My mom told me that I have been coloring ever since my chubby little fingers could manage holding crayons and scribbling onto paper. I remember countless piles of coloring books as a child as well. In this digital age it is easy to forgo the mess of crayons and torn pages and opt for a tablet or something similar that has a coloring app.
To this I say, just say no.
Toddlers need to learn to manipulate drawing and writing tools in order to build motor skills and dexterity. Bilateral coordination and fine motor coordination are built up by coloring, cutting, gluing, coloring within the lines, and using the hands together in general. Moving one’s finger around a touch pad does not provide the same experience. So get those crayons and coloring books, and keep plenty on hand because building motor skills and dexterity are not the only benefits of coloring.
There is a certain kind of peace involved in bringing a black and white drawing to life by adding colors in just the right places. This peace can be felt at any age. I felt it when I was a toddler, when I was a ‘tween, and as an adult with young children. Self-regulation is taught through the patience it takes to carefully color an entire page. Self-esteem is built upon the completion of their very own work of art, and is enforced when you tack that art to the wall or the fridge. There are benefits for you, the adult, as well.
Coloring is now a recommendation for stress management in adults! What a perfect excuse to get your own coloring book and stash of crayons. I prefer markers myself. If you don’t find a coloring book to your liking wherever you purchase your children’s coloring books, there are adult centered coloring books available online at Amazon.com.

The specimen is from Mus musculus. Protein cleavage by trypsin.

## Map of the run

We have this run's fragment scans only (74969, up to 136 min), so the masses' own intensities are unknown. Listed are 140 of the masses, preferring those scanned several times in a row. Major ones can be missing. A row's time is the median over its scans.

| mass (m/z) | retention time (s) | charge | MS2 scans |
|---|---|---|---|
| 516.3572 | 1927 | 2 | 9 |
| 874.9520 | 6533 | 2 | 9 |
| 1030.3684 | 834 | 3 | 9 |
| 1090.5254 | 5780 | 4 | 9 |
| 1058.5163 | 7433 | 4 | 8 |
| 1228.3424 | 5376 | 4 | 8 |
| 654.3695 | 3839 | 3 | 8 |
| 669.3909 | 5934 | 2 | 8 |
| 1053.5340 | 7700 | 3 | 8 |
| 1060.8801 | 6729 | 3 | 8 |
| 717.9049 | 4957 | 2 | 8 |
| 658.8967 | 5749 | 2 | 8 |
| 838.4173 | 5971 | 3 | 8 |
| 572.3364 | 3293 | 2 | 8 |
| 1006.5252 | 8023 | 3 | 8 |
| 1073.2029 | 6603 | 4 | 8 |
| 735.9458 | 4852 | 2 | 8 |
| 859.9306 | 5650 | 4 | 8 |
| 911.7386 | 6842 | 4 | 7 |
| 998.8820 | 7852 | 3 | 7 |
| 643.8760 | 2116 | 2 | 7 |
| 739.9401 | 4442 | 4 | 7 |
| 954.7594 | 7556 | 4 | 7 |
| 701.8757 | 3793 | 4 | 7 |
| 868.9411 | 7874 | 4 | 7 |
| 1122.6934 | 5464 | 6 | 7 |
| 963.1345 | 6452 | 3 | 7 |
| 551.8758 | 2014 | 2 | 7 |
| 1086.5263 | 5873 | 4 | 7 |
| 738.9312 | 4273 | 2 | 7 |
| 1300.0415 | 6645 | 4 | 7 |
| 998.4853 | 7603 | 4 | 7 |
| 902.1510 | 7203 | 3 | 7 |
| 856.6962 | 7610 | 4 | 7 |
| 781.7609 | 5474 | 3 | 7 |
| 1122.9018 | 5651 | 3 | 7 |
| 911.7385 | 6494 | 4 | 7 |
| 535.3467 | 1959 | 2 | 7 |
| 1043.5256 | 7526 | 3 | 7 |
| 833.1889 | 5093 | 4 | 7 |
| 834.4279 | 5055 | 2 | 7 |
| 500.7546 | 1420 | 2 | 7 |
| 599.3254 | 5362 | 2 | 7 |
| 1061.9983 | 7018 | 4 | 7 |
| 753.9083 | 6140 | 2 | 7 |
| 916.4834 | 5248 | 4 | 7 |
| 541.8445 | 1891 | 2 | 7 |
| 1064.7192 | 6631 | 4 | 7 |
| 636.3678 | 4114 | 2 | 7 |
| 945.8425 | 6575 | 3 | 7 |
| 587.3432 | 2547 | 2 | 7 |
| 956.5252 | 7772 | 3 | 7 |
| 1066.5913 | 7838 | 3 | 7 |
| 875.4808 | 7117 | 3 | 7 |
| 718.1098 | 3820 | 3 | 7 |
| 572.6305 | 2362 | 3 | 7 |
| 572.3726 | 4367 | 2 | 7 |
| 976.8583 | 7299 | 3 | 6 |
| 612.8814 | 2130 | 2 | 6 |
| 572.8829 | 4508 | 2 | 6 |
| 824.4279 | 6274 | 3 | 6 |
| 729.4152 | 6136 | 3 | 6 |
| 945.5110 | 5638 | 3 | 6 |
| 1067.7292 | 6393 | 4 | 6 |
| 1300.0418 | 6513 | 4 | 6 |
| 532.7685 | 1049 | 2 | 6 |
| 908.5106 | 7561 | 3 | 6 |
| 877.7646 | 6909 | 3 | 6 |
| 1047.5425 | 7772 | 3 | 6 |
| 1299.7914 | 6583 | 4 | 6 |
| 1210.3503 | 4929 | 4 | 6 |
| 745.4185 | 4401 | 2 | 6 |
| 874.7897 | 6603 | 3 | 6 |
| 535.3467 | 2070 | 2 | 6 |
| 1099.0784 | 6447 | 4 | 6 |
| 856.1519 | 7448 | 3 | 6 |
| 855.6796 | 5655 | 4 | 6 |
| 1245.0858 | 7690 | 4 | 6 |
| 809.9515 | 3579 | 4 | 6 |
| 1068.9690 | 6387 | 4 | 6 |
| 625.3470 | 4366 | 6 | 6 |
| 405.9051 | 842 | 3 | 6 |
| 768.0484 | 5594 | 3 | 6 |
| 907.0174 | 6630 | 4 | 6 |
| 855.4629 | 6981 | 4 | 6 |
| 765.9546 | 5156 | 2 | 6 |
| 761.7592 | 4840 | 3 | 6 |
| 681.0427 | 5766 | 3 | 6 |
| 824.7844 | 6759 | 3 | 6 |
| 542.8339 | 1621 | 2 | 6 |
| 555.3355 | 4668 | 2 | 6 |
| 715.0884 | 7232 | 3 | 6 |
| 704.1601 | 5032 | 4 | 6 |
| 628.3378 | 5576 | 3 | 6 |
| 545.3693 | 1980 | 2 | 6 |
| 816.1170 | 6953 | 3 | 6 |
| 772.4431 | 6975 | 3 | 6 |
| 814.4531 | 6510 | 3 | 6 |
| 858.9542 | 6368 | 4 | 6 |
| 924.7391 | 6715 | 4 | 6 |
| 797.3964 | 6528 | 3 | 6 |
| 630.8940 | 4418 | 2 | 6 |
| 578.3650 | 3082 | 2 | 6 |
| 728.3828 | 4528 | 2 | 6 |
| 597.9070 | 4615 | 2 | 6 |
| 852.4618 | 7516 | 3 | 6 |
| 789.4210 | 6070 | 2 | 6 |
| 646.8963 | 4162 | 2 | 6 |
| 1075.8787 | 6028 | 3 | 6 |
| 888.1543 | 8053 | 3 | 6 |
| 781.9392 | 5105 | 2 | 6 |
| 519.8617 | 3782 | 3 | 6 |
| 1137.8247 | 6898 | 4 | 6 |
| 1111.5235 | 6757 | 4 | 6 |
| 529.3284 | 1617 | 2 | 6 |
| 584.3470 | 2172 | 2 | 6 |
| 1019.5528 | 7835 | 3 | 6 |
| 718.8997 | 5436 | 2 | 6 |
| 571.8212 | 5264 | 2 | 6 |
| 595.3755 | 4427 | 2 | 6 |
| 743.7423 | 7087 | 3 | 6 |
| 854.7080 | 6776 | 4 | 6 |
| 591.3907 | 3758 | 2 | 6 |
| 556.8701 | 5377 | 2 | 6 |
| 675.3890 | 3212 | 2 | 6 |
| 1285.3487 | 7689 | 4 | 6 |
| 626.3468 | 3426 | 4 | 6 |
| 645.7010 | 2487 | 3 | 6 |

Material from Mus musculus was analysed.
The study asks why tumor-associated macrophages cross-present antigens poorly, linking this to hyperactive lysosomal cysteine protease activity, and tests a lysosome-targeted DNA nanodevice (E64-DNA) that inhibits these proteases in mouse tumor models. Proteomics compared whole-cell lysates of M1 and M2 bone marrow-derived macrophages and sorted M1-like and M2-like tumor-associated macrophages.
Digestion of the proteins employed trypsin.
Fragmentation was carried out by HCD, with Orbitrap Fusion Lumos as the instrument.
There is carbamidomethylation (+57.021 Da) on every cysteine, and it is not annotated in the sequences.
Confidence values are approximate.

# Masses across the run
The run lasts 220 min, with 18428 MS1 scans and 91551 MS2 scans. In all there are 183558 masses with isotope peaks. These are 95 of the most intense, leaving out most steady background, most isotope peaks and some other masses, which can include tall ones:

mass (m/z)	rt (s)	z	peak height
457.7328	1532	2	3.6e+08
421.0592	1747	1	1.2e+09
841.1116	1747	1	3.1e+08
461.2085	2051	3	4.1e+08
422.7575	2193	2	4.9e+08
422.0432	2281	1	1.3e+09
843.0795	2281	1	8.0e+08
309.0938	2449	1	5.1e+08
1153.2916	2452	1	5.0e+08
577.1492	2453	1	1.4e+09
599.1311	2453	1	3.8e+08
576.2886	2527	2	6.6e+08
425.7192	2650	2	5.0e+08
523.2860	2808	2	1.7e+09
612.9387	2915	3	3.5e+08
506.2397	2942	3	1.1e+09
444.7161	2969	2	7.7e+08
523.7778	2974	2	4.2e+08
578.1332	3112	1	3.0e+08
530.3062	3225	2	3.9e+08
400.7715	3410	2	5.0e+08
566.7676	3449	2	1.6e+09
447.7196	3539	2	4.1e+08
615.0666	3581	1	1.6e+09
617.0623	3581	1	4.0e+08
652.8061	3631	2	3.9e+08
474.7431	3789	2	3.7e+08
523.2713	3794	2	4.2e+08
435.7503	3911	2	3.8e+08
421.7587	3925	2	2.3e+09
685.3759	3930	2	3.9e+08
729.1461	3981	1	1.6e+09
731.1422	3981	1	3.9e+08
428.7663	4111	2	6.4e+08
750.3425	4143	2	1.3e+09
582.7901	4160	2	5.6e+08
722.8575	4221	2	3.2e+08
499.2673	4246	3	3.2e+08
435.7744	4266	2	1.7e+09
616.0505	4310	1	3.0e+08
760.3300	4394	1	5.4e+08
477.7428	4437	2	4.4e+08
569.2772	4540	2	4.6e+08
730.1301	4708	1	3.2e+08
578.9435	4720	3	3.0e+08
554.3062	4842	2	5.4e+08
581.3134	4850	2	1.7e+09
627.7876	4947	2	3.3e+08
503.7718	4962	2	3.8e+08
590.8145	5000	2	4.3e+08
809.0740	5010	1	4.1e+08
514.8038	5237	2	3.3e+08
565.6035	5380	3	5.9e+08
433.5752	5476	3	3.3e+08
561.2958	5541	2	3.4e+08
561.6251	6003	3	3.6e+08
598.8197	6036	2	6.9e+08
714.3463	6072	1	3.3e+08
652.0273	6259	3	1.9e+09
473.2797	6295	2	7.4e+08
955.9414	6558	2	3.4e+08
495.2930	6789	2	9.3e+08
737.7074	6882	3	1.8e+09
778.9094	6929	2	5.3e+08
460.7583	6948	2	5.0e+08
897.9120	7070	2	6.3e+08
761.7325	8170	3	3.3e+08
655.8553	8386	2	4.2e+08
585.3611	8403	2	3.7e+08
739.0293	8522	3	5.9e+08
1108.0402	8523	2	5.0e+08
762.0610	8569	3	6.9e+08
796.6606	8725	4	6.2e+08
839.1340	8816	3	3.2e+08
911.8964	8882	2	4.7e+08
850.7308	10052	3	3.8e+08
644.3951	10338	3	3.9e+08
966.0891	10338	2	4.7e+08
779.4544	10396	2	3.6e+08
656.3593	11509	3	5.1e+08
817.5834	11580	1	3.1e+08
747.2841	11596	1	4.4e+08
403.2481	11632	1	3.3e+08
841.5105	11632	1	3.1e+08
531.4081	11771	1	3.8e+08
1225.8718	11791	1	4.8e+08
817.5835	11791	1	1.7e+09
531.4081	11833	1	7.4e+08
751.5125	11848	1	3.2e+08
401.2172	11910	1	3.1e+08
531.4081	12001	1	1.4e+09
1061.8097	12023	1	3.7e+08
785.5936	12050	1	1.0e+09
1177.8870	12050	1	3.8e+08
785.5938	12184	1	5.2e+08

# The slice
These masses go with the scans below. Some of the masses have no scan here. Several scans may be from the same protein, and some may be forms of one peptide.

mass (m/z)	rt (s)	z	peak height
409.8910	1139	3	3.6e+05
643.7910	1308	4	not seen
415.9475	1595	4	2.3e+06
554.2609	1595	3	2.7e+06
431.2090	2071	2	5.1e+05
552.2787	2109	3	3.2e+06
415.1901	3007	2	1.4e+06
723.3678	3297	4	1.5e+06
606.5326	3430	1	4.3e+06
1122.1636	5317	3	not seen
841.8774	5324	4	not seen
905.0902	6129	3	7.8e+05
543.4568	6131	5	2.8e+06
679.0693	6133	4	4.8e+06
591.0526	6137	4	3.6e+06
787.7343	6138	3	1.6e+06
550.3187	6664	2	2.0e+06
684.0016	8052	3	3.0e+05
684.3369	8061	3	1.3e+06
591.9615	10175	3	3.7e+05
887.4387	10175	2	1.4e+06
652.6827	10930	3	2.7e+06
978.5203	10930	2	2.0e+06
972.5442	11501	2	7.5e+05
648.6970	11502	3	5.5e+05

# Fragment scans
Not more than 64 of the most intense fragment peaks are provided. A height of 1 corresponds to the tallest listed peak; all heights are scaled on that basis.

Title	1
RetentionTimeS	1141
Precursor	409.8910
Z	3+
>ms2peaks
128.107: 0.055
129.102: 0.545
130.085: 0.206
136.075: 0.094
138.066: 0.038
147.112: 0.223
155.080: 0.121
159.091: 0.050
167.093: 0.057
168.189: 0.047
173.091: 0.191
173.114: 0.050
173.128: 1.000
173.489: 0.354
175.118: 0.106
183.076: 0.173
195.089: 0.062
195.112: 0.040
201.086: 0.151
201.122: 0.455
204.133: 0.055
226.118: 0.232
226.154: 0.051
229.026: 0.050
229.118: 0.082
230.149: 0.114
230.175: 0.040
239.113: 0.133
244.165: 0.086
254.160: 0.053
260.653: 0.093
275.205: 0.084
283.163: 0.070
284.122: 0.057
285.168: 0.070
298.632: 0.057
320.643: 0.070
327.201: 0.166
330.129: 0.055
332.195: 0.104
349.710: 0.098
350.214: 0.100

The public response to the adult themed (in terms of complication and level of coloring difficulty, not X-rated materials) has made even me want to tap into my creative side and draw out my own coloring book! Of course, I was coloring with my kids before it was cool. We just happen to call it “art therapy” and some wonderful works have been created by the ages of 3, 7, 9, and 39.
So go out and buy some coloring books. Worried about costs? Dollar stores have so many to choose from with a really reasonable price tag. Don’t forget the crayons, colored pencils, markers, or whatever else you want to use. Color within the lines, not to conform, but to relax. Giggle. Chat about random things while you color. Teach your children the importance of creative expression while reminding yourself and embracing your own inner child. It’s fun, don’t take my word for it, try it yourself!